Make a Great Grocery List in Minutes

Having a well-planned grocery list gets you in and out of the store quickly and helps you stick to your healthy eating plan.

Use these tips and in just a few minutes, you’ll have a blueprint for a cart full of groceries that won’t bust your budget or diet.

Organize your grocery shopping list by aisle. Follow these tips for filling that list with the healthiest foods from each aisle.

1. Bakery and Bread

On Your List:

  • Whole wheat bread, pita pockets, and English muffins
  • Whole-grain flour tortillas

Look for the words “whole wheat” or “whole wheat flour” as the first ingredient on the label.

Choose whole-grain breads that contain at least 3 to 4 grams of fiber and have fewer than 100 calories per slice.

2. Meat and Seafood

On Your List:

  • Skinless chicken or turkey breasts
  • Ground turkey or chicken
  • Salmon, halibut, trout, mackerel, or your favorite seafood
  • Reduced-sodium lunchmeat (turkey, roast beef)

If you buy red meat, choose the leanest cuts — ones with very little marbling.

Eat ground chicken or ground turkey breast instead of ground beef. These are much lower in fat. Get creative with the condiments and you’ll get flavor without the fat.

3. Pasta and Rice

On Your List:

  • Brown rice
  • Whole wheat or whole-grain pasta

Again, favor whole grains whenever possible.

4. Oils, Sauces, Salad Dressings, and Condiments

On Your List:

  • Tomato sauce
  • Mustard
  • Barbecue sauce
  • Red-wine vinegar
  • Salsa
  • Extra virgin olive oil, canola oil, nonfat cooking spray
  • Jarred capers and olives
  • Hot pepper sauce

Many sauces and condiments are surprisingly high in sodium and sugar. Look for sugar-free varieties. Keep track of sodium levels, especially if you’re cutting back on salt.

Replace mayonnaise and other high-fat condiments with options like salsa and hot sauce, or choose light mayonnaise.

5. Cereals and Breakfast Foods

On Your List:

  • Whole-grain or multigrain cereals
  • Steel-cut or instant oatmeal
  • Whole-grain cereal bars

Buy cereals and cereal bars that are high in fiber and low in sugar. Use berries, dried fruit, or nuts to add sweetness to your cereal.

6. Soups and Canned Goods

On Your List:

  • Diced or whole peeled tomatoes
  • Tuna or salmon packed in water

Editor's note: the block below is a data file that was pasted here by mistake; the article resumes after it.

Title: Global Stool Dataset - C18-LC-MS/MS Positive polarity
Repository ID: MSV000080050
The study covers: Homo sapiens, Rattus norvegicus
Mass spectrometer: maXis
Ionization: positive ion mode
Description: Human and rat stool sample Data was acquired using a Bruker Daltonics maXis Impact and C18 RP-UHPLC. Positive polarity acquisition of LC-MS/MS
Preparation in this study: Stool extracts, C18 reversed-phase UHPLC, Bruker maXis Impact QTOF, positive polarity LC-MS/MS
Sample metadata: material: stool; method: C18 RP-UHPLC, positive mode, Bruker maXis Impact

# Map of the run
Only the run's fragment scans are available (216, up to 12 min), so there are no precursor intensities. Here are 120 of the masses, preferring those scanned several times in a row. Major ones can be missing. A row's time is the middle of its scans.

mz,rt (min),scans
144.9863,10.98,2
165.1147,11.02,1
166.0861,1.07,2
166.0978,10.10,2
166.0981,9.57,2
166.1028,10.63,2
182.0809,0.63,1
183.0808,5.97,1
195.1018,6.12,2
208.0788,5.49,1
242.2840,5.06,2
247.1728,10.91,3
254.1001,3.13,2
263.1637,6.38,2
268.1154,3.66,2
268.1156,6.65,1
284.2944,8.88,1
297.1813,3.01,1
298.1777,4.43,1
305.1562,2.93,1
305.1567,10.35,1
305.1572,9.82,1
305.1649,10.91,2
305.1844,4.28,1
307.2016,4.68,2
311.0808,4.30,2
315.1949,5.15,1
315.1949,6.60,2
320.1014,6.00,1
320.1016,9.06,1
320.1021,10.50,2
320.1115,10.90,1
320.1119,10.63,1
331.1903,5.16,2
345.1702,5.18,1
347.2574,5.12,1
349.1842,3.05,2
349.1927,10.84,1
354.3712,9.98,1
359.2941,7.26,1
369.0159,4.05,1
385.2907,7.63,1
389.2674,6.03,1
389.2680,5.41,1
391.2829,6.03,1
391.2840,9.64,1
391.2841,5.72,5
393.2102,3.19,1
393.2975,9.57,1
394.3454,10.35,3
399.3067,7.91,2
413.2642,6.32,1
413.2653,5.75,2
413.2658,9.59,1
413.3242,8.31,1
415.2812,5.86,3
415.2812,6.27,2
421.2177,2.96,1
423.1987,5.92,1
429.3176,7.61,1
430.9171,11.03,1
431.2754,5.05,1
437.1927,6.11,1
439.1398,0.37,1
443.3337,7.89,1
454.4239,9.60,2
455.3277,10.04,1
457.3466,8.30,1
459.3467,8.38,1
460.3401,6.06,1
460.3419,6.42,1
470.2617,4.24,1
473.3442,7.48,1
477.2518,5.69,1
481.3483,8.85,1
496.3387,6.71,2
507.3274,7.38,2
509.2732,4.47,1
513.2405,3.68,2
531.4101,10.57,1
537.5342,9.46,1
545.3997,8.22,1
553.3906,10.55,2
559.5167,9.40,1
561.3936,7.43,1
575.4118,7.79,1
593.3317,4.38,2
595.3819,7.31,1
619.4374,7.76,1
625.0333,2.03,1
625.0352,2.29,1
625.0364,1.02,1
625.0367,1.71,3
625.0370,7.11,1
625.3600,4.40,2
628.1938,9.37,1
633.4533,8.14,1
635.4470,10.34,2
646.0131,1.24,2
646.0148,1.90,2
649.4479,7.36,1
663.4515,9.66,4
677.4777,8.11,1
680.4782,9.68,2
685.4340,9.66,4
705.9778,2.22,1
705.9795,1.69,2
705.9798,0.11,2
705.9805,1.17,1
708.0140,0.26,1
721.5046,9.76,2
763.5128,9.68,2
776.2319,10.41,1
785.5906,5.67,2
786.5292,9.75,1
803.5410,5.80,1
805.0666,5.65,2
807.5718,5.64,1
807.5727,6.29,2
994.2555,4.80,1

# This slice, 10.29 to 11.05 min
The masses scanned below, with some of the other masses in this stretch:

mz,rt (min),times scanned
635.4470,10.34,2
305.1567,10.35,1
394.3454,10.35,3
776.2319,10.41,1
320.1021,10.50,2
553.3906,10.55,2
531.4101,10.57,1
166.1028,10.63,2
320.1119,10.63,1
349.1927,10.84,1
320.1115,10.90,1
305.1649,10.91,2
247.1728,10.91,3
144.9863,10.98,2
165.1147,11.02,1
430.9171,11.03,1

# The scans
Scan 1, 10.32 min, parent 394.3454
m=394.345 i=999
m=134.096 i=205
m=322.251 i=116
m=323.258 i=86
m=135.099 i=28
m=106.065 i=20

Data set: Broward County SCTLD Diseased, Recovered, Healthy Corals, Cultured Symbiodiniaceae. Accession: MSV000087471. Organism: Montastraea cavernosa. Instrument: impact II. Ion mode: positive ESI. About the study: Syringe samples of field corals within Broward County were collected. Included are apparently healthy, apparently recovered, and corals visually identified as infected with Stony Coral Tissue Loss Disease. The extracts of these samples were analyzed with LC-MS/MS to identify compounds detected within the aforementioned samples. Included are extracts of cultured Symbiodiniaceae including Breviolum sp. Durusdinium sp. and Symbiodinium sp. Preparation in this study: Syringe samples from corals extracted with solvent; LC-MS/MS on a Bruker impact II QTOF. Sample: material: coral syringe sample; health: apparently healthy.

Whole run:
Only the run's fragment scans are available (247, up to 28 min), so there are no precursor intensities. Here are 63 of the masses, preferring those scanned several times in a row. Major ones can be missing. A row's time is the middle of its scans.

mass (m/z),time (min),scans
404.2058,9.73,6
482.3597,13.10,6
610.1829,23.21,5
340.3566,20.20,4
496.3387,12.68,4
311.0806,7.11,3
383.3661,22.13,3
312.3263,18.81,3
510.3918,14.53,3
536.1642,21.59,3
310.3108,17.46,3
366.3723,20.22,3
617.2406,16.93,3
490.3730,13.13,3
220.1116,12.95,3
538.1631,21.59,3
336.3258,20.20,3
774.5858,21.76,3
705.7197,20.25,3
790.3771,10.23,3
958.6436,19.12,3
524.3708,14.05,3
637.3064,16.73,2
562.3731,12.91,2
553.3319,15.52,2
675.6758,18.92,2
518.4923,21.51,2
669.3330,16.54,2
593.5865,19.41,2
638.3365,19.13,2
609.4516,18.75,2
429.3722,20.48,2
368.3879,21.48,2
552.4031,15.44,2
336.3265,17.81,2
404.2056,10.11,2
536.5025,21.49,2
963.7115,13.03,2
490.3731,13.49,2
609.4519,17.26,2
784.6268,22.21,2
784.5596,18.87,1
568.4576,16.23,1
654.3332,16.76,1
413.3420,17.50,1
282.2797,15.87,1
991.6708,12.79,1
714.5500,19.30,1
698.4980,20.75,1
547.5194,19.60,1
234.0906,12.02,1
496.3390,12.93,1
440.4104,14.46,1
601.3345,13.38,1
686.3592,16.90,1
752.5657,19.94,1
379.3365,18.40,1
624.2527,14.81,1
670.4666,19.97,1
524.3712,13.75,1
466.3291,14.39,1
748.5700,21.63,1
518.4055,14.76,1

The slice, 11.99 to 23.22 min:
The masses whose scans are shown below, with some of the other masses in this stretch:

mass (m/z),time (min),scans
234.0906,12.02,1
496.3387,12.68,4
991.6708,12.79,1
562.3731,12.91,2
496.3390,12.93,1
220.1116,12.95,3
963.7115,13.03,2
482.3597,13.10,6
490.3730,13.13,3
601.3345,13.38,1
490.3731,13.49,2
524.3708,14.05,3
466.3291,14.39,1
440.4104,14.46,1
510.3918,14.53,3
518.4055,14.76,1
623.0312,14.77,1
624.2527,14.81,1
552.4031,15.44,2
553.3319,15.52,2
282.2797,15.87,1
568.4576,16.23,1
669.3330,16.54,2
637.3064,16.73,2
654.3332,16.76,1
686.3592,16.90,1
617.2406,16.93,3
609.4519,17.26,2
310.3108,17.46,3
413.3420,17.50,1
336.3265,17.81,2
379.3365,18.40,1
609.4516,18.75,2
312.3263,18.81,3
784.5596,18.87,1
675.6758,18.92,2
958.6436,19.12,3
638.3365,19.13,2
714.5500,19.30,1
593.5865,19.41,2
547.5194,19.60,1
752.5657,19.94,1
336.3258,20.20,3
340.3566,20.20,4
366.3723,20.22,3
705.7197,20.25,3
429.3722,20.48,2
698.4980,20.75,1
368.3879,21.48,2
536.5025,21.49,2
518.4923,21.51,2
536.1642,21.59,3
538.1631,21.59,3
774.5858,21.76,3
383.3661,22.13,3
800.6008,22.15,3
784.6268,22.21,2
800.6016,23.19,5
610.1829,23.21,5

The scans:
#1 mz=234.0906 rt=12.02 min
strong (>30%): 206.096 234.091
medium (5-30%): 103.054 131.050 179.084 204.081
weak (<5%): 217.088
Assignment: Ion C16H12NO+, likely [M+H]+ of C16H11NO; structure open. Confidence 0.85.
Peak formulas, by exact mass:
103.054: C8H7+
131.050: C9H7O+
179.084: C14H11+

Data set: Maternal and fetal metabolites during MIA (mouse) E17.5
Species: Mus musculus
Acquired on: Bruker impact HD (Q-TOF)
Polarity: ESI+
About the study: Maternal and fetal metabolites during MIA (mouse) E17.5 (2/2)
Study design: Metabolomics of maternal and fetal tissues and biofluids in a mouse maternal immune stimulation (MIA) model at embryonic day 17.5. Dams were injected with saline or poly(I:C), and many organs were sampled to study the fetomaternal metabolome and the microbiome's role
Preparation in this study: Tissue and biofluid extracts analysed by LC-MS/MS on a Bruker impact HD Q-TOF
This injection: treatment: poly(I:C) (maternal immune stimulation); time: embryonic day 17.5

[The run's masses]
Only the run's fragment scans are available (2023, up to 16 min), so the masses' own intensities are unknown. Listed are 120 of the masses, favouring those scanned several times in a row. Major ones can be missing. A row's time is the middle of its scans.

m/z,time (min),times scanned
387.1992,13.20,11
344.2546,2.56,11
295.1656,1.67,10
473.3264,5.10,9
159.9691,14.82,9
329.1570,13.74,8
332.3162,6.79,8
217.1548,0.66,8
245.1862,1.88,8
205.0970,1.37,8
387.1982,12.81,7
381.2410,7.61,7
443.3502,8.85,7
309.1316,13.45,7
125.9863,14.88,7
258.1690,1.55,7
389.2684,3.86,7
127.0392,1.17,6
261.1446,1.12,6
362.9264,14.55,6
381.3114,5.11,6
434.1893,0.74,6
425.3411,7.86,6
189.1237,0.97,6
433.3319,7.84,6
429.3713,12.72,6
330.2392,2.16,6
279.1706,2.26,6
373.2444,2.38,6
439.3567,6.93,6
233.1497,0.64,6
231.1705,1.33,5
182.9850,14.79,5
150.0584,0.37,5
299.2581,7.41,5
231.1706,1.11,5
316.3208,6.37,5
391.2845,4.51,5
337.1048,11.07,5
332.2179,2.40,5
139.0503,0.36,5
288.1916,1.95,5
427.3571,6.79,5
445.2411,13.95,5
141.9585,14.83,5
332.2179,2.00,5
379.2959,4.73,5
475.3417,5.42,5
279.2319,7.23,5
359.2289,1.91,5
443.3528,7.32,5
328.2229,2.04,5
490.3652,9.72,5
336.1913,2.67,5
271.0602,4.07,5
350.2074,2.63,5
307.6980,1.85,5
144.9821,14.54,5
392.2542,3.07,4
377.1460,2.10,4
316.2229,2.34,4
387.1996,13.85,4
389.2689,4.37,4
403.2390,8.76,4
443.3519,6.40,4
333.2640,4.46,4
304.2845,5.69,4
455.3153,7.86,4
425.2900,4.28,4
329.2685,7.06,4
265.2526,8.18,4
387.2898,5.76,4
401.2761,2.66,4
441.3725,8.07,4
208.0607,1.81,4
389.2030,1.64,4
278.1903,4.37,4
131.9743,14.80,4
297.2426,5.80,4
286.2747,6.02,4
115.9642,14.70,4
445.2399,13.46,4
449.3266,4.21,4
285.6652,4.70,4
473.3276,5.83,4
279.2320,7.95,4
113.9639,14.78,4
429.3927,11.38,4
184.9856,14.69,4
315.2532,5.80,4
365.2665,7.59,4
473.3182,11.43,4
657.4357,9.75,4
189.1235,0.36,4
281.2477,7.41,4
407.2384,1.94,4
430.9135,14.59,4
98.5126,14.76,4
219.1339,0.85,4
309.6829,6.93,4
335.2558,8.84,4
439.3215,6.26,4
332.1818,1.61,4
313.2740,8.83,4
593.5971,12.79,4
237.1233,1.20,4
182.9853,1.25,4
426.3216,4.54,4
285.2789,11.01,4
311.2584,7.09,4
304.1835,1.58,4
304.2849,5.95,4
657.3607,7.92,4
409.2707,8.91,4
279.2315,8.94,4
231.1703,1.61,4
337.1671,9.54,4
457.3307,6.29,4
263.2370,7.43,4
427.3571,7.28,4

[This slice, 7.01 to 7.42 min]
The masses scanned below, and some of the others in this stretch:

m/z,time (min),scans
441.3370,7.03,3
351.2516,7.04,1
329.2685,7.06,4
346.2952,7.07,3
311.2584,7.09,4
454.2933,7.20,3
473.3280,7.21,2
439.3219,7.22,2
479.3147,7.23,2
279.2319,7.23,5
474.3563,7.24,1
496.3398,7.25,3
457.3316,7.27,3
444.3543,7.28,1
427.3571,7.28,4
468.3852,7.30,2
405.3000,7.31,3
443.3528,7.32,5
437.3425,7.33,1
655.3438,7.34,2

• Low-sodium soups and broths
  • Black, kidney, soy, or garbanzo beans; lentils, split peas
  • Diced green chilies

Check the label to see how much sodium is in canned vegetables and soups. Look for lower-sodium varieties.

When buying canned fruits, choose brands that are packed in juice rather than syrup.

7. Frozen Foods

On Your List:

  • Frozen vegetables: broccoli, spinach, peas, and carrots (no sauce)
  • Frozen fruit: strawberries, raspberries, blueberries (without added sugar)
  • Frozen shrimp
  • Pre-portioned, low-fat ice cream or frozen yogurt
  • Whole-grain waffles
  • Whole-grain vegetable pizza

Buy frozen vegetables to throw into soups, casseroles, and stews.

Low-fat frozen yogurt blended with frozen fruit makes a quick, healthy smoothie.

8. Dairy, Cheese, and Eggs

On Your List:

  • Skim or low-fat milk or soymilk
  • Fat-free or low-fat yogurt
  • Fat-free or low-fat cottage cheese
  • Low-fat cheese or string cheese snacks
  • Eggs or egg substitutes
  • Firm tofu
  • Butter or spread (a variety that doesn’t contain hydrogenated oils)

    If you like whole-fat cheeses and butter, you don’t have to deprive yourself. Just use smaller portions.

    Buy strong-flavored cheeses like Parmesan or goat cheese, so that you can use a smaller amount without sacrificing taste.

    Don’t buy pre-sweetened or flavored yogurts, which can be very high in sugar and calories. Instead, buy plain yogurt and add your own flavor with a tablespoon of fresh fruit or jam.

    9. Snacks and Crackers

    On Your List:

    • Whole-grain crackers
    • Dried fruit: apricots, figs, prunes, raisins, cranberries
    • Nuts: almonds, cashews, walnuts, peanuts, pecans, pistachios (roasted and unsalted)
    • Seeds: sunflower seeds, sesame seeds, whole or ground flaxseeds
    • Peanut butter, almond, or soy butter
    • Hummus
    • Dark chocolate pieces (containing more than 70% cocoa)

    10. Produce